By Cameron Deacon – @Cam_Deacon21
No title sponsor. Not well marketed enough. No respect for the game outwith Scotland. These are some of the issues and put downs that are set against the Scottish game. However, as Cameron writes here, the Scottish game means so much to him and here’s why.
I have been a fan of football for as long as I can remember. Walking down every Saturday to Ewood Park with my dad to then walk back laughing or crying at the result. But looking back, at a younger age I was nothing more than a fan. Supporting Blackburn Rovers and taking everything that comes with it at face value. Football was football and nothing else, people kicking a ball around while others watch. A pass time to keep you entertained on the weekends.
I always tell people that what changed my view on football and sport was South Africa 2010. Being 12 it was really the first World Cup that I was able to watch and engage in. But it wasn’t the football itself that changed me, it was the culture and the colours around it that amazed me. I saw the passion of the people in the stadiums and in the streets and realized that it all meant something more! That was what started me on a path that meant that sport and football would become everything that I live and breathe. From that point on I would go out of my way to watch more and more football, beyond just my own team, beyond my own league and beyond my country.
To me, Scotland is a second home. I figured out that I have spent more time in the highlands than I did in the house that I was born into. Every year we go to the Highlands for two weeks and it was here that a real love and understanding for Football began to develop. In 2012 myself and my Dad started a tradition where if either Ross County or Inverness were playing at home during the weekend while we were there, we would go to watch them. The first game I saw was Celtic drub Calley 4-2, three months before that same Celtic side went on to beat Barcelona. I continued to follow the club and eventually two years later the stars aligned and the next match that I got see was Inverness v Celtic once again! This time I watched as Inverness beat Celtic 1-0 to go top of the SPL at the time. Then nine months later we were back but this time we were in Glasgow because Inverness had beaten Celtic for a second time that year and were in the Scottish Cup final! For the first time in my life I got to see a team that I was supporting lift a trophy.
But now there was a difference in the way I was seeing games. When I watched Celtic beat Inverness, I was in awe at the level of noise being made by the Celtic fans. Again, their passion and unity following their team across the country was the thing that impressed me the most. When Inverness beat Celtic, I was being overwhelmed by the tension of the match, completely taken up in the moment because of the atmosphere created by the fans, to who the win meant so much. Then in the Scottish Cup after the final whistle I watched the fans, I watched as the people who had supported this team their entire life where completely overcome by joy having just won a major trophy for the first time. Embracing, crying, and laughing completely overwhelmed by the moment. It’s a strange feeling being overcome by the joy and happiness of the people around you something that I have never felt in football since.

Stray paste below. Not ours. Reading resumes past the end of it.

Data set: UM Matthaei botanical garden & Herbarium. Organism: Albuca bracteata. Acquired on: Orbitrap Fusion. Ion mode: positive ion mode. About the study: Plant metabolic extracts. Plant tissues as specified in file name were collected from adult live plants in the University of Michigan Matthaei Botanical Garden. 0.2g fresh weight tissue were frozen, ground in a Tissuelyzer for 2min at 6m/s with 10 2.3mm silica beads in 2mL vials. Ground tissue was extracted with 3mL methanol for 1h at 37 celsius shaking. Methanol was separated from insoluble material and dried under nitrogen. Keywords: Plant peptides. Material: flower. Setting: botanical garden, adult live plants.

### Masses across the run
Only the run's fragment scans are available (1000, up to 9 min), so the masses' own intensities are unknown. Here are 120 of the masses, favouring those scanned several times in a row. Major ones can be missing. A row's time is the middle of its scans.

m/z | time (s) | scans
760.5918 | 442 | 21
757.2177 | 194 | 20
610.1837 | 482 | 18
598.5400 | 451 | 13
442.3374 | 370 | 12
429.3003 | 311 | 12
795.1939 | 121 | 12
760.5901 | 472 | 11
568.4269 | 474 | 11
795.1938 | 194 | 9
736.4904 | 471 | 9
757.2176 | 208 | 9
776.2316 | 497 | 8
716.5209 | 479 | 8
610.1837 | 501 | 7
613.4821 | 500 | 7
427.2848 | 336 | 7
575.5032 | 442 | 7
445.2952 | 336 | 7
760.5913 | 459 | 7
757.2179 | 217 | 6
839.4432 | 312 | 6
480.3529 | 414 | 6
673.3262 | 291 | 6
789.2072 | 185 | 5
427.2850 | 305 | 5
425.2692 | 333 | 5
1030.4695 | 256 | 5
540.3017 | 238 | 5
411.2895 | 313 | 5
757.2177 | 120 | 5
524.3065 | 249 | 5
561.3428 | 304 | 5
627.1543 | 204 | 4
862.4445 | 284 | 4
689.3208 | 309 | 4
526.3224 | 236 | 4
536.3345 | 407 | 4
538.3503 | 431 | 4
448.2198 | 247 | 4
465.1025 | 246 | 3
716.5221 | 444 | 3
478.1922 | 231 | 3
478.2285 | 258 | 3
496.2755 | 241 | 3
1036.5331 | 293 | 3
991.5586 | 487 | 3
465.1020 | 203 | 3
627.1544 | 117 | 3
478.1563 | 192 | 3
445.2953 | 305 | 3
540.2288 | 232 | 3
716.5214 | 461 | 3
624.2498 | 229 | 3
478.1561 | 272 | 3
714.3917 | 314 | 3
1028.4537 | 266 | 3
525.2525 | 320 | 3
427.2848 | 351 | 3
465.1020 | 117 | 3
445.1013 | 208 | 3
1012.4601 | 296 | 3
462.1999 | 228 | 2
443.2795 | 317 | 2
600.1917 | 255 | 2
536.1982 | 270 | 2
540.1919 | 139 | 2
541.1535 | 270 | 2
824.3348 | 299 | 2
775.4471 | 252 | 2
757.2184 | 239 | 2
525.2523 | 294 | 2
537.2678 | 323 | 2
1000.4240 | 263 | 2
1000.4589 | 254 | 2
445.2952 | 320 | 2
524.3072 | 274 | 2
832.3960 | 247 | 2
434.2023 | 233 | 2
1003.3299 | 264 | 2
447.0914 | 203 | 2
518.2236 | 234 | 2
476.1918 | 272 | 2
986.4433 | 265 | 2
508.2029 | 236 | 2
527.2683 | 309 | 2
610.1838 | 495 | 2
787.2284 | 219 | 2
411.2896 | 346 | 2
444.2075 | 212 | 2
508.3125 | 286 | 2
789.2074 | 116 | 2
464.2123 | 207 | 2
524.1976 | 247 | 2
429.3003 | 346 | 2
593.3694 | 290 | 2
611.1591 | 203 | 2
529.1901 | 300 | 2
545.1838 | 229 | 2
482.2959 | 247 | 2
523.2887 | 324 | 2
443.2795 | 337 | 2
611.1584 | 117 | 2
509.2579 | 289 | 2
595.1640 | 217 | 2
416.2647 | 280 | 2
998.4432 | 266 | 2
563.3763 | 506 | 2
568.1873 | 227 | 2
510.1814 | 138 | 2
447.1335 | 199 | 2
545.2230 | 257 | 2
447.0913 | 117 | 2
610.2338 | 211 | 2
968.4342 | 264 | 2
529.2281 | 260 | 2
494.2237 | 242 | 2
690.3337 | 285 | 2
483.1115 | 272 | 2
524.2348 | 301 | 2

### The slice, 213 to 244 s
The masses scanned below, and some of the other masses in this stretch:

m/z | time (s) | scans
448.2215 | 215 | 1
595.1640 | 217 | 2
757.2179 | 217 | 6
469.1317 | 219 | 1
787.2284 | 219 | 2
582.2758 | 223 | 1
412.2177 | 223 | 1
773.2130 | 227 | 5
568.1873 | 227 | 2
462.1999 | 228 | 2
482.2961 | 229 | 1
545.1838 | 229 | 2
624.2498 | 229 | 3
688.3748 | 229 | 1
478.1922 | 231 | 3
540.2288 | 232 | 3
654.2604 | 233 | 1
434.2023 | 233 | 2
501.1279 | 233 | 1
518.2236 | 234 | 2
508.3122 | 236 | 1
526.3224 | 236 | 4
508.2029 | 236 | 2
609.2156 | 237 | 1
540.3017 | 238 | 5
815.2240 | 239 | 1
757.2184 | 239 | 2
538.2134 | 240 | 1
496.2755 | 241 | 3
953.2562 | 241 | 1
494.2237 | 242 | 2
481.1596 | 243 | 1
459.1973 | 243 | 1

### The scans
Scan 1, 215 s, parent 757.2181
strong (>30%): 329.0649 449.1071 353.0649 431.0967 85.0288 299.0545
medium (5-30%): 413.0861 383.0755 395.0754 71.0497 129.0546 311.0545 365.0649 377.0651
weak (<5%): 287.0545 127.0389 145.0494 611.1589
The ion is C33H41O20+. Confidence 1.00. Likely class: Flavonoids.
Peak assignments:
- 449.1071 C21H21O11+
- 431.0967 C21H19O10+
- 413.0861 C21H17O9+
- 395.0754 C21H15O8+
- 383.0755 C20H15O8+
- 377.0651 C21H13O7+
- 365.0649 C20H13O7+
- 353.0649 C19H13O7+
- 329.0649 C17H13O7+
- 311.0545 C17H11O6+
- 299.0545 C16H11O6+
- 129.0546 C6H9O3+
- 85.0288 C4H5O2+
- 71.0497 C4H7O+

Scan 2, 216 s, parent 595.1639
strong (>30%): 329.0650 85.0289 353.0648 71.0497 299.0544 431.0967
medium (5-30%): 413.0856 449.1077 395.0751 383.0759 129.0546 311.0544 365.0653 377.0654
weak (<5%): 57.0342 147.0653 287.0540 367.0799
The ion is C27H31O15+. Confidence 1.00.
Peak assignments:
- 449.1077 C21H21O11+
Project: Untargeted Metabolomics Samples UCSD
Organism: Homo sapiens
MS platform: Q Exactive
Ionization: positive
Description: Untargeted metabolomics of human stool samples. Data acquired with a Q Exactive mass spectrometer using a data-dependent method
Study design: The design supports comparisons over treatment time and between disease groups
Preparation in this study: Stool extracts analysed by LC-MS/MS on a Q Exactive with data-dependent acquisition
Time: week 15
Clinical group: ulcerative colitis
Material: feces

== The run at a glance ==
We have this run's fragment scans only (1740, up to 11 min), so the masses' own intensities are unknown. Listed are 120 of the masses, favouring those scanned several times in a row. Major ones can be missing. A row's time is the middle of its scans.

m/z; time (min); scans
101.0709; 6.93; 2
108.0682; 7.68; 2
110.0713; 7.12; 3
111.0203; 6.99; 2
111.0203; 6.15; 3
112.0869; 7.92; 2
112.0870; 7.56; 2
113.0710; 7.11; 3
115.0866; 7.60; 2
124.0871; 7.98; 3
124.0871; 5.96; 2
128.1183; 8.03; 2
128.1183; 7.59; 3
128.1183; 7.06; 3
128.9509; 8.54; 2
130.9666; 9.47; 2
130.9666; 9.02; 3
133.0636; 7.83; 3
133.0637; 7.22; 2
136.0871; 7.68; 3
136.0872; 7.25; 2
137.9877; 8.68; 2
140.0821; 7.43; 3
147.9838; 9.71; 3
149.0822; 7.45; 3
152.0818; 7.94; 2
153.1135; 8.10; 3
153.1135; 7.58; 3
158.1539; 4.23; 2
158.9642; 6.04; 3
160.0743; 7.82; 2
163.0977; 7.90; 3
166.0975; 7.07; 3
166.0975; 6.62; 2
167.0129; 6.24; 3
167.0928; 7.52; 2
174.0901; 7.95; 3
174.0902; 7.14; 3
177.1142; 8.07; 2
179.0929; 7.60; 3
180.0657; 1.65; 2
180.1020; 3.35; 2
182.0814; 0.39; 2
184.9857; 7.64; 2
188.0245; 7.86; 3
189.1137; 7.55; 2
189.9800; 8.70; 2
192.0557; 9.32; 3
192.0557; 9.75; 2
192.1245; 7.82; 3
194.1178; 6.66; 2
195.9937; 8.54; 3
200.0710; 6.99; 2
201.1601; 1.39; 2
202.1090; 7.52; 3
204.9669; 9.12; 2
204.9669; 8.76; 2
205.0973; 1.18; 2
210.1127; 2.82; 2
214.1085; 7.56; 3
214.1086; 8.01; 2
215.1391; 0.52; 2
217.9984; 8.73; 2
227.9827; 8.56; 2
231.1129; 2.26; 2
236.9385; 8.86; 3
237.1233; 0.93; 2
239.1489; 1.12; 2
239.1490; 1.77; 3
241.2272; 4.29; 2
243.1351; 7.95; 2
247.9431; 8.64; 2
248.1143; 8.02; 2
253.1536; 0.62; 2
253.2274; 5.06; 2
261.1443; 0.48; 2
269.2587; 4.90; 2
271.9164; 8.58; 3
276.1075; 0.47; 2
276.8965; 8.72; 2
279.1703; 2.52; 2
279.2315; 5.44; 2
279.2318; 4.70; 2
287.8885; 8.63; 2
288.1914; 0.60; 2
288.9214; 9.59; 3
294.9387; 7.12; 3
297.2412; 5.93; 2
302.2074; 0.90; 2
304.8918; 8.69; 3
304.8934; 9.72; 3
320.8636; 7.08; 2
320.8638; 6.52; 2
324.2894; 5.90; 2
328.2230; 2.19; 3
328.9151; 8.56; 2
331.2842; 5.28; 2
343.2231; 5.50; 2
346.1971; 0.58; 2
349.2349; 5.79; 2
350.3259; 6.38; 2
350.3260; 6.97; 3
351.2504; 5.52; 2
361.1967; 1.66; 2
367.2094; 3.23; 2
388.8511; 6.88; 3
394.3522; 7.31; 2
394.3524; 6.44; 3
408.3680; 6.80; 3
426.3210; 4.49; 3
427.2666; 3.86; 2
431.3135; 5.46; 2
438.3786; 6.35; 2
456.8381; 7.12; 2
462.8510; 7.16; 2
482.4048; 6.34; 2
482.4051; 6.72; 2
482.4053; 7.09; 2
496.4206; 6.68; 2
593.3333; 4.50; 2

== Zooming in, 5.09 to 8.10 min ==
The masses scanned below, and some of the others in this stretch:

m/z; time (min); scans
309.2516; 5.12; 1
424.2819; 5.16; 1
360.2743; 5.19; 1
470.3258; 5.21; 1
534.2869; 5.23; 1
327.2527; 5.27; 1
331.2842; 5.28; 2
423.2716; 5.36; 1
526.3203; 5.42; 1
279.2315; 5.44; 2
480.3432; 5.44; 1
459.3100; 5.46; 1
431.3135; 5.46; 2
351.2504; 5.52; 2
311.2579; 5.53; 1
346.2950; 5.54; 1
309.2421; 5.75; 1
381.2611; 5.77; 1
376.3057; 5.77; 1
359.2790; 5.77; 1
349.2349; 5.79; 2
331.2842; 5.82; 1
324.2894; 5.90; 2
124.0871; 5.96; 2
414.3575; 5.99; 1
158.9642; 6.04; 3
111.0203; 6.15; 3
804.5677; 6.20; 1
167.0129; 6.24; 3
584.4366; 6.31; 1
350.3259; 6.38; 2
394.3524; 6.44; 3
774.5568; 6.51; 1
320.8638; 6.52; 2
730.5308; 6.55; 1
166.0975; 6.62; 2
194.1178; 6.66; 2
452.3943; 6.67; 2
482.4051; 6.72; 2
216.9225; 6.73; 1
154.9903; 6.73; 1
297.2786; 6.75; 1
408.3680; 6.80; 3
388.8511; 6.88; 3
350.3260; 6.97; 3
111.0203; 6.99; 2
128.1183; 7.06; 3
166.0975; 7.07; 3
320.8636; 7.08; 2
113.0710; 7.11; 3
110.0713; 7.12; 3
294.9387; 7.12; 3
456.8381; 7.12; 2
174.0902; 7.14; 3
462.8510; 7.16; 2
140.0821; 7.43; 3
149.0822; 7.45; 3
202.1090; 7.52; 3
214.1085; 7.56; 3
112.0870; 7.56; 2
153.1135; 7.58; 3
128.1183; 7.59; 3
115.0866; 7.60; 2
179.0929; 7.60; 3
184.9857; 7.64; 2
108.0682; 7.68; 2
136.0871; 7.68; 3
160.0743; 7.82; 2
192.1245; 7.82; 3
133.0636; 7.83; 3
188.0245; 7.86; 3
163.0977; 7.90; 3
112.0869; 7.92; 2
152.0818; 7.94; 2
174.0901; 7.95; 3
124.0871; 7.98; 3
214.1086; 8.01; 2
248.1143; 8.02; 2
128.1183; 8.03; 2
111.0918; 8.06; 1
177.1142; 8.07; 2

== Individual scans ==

Scotland also introduced me to true community clubs. Going to a place like Dingwall, so far away from anywhere else, and living through the weekly routine of men and women who have watched their local team grow into a true community hub and being able to see what a club means to elderly men even after a 4-1 demolition by Livingston it wasn’t all about the game it was being there and being together. It is so refreshing to me that I can experience these big moments that mean so much to so few, in those moments for the first time in my life it is no longer a flash in the pan that you watch on match of the day and then forget for the rest of the season. In those moments, the football means something more, it feels real. Eating a Haggis pie while watching Ross County v Partick Thistle, then looking up and seeing the Munros of the Highlands on a day that sees all four seasons in an hour. That’s real. It’s a cultural experience that makes you want to see more. I wanted to go an watch Queens Park play a League 2 game in Hampden Park, I want to go and watch Eriskay play football on the most unique pitch in the world, I have played against “the worst team in the world” Northend Thistle in the Isle of Arran, I have been lucky enough that Blackburn in the past two seasons have played away at Easter Road and The Ibrox. I want to see the things that make Scottish football so special, the unique attributes that show why I have come to love football as more than just a game.
I’ve come to realize that Scottish football is different. I take a lot of flak from my friends for following it but trying to explain to someone that it is not the game itself but instead the community, the history and pride that every fan takes in their support of their team. I want football to mean as much to me as it does to those people. I want the ability to transcend past wanting to watch football for the players on the pitch and instead I want to watch a game for the moment and the meaning. I’m praying that things can return to normal soon, there is so much to experience, and I want to be able to see them before it’s too late.